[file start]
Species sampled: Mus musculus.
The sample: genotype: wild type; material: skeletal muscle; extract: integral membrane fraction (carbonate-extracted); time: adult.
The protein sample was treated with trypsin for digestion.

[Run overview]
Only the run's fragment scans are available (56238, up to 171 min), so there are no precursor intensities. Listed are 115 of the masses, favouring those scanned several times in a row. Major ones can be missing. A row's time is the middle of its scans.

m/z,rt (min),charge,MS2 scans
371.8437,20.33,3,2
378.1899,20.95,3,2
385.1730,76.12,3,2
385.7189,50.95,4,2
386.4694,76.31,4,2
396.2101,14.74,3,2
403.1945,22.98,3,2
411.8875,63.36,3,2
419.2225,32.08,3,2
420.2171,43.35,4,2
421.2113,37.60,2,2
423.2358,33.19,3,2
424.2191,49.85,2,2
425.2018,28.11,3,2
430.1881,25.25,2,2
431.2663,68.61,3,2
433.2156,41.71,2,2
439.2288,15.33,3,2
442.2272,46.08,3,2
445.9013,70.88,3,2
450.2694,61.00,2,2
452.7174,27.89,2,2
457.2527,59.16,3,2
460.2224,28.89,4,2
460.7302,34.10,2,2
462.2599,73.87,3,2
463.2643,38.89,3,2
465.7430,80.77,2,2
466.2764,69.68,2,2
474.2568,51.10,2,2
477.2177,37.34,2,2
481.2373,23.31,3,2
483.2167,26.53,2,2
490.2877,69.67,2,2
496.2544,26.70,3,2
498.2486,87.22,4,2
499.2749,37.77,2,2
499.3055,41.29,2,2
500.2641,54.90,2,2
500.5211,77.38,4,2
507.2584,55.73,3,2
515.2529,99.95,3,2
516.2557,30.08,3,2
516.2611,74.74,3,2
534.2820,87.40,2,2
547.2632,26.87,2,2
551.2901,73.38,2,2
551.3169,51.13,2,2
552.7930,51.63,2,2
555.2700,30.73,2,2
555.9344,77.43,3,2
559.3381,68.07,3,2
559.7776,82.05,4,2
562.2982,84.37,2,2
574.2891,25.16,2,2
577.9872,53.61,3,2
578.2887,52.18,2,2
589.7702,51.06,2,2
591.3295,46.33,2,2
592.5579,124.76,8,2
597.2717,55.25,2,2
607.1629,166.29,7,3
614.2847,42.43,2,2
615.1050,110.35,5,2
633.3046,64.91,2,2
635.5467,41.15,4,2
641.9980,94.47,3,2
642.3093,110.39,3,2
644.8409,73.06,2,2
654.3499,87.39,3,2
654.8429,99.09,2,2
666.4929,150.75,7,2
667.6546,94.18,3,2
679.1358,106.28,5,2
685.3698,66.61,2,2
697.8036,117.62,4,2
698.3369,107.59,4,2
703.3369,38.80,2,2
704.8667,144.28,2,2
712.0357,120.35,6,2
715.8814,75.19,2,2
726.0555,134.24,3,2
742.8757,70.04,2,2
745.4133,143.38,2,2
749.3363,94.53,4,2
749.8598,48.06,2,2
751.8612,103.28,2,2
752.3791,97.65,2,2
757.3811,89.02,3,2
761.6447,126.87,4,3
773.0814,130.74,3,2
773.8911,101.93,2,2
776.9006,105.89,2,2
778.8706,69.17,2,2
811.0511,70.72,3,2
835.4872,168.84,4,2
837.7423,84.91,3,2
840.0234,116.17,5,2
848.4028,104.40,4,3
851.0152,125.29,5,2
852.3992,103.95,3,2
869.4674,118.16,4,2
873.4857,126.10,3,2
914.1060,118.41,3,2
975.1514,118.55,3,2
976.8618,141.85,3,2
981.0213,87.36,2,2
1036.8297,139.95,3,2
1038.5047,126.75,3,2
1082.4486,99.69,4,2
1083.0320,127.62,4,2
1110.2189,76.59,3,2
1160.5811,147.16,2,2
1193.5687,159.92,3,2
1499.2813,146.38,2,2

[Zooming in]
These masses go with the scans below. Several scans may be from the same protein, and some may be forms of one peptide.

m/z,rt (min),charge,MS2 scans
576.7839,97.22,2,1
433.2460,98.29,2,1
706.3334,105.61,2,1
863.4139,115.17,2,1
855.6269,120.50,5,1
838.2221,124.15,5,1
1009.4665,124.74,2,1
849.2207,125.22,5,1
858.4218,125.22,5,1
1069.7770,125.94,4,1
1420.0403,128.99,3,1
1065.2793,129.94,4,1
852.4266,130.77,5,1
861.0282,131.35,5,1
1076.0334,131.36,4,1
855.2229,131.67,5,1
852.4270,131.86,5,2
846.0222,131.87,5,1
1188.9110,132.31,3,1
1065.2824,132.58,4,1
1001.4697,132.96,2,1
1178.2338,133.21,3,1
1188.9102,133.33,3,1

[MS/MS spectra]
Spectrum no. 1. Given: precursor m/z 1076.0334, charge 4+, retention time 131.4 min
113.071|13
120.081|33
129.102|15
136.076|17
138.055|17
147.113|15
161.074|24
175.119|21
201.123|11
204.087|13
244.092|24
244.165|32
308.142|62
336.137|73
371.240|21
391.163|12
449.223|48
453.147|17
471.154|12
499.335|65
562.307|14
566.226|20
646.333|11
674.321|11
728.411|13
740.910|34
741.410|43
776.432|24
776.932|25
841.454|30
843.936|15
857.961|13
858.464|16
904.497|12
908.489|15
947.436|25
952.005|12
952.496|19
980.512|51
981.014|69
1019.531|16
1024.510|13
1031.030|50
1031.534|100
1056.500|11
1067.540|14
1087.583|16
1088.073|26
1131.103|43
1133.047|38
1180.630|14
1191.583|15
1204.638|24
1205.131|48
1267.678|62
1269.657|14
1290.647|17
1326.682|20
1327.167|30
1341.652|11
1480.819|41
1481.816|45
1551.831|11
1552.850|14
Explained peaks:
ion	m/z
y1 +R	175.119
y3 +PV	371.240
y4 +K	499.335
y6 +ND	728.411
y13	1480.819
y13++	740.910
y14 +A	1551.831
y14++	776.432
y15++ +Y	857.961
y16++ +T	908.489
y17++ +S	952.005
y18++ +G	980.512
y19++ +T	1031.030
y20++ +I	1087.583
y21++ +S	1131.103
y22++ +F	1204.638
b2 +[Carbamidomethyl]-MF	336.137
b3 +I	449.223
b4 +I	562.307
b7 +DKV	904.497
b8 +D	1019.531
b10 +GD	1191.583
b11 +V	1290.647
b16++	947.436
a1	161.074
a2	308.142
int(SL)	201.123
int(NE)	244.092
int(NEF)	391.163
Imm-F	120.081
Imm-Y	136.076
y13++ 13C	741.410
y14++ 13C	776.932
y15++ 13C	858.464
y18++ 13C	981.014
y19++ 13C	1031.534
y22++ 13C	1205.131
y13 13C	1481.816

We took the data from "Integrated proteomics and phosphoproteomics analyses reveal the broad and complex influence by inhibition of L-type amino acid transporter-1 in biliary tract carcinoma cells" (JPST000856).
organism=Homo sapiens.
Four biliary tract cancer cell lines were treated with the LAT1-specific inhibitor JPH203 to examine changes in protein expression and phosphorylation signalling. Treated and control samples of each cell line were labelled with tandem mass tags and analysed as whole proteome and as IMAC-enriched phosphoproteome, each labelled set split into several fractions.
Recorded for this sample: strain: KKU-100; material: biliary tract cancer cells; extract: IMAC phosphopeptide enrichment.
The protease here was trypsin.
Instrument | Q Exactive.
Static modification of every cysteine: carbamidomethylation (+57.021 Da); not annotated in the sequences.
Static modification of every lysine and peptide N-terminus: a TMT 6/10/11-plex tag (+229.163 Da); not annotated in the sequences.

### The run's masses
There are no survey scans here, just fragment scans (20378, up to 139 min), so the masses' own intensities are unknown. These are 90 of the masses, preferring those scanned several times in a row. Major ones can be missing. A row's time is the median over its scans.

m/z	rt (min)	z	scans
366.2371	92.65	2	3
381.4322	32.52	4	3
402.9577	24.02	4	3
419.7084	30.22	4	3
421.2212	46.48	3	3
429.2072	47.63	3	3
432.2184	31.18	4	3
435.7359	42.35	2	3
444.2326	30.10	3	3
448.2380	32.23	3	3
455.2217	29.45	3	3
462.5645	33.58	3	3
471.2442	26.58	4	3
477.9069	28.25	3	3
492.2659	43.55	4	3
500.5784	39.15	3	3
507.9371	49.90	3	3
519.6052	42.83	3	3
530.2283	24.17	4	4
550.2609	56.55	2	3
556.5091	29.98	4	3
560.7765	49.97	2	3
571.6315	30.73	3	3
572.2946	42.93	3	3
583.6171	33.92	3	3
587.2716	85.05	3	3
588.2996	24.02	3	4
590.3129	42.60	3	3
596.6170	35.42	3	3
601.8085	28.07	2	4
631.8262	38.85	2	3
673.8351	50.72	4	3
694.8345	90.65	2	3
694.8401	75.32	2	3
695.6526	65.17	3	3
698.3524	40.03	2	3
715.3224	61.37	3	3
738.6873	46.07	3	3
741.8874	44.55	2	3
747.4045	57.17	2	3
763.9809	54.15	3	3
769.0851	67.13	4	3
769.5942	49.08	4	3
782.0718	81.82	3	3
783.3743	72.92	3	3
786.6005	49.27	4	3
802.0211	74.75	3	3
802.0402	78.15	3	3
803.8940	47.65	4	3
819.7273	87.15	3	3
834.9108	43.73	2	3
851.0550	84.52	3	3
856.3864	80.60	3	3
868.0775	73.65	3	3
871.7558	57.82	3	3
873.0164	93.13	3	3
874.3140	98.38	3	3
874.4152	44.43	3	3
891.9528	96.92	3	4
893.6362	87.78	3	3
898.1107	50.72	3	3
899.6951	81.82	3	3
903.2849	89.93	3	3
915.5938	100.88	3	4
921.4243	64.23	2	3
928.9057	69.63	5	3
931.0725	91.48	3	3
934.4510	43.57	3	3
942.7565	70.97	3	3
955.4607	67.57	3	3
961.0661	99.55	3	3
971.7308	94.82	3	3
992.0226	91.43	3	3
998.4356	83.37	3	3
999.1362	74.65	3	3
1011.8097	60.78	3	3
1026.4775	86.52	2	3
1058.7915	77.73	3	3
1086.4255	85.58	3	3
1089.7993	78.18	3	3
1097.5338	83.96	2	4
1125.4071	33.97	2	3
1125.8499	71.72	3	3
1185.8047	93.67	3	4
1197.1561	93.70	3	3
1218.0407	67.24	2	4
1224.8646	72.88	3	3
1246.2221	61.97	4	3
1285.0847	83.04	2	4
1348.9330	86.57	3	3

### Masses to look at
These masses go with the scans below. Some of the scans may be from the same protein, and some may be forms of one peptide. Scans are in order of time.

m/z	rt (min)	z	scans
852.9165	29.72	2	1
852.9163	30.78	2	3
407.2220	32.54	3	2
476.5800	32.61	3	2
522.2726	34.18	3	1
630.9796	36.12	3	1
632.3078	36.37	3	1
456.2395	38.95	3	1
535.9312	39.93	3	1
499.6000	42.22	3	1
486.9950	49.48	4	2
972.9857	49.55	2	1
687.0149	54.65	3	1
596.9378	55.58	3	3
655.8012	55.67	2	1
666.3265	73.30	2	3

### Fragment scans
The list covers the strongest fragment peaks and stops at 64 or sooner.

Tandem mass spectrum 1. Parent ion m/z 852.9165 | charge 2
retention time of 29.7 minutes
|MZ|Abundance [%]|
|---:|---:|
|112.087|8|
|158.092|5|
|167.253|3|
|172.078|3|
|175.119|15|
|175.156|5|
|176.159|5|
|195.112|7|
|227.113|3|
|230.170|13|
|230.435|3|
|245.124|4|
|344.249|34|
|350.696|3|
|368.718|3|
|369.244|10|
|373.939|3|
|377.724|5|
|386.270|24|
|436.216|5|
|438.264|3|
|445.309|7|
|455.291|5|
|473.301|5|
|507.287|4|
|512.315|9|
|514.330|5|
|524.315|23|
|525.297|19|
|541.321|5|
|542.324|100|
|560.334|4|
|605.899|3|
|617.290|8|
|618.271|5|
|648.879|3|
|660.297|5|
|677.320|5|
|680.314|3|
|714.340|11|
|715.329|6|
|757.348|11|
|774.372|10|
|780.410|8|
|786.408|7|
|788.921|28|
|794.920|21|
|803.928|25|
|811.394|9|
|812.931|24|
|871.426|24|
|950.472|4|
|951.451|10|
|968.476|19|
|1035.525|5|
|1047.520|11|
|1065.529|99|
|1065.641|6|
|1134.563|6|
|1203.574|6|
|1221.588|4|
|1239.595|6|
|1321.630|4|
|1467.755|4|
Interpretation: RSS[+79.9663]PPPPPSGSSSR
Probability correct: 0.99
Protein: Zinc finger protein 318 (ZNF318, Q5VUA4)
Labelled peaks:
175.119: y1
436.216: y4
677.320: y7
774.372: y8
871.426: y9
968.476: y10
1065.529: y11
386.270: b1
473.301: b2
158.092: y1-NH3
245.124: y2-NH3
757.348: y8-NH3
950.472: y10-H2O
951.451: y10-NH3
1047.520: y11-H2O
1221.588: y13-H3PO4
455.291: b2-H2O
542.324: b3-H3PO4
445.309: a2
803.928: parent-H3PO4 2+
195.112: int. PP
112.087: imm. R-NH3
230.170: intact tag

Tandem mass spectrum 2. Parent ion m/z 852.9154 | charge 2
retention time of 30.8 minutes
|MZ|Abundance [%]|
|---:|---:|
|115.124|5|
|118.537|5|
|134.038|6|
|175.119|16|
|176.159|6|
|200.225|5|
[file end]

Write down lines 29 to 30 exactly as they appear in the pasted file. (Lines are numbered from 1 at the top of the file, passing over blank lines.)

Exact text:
457.2527,59.16,3,2
460.2224,28.89,4,2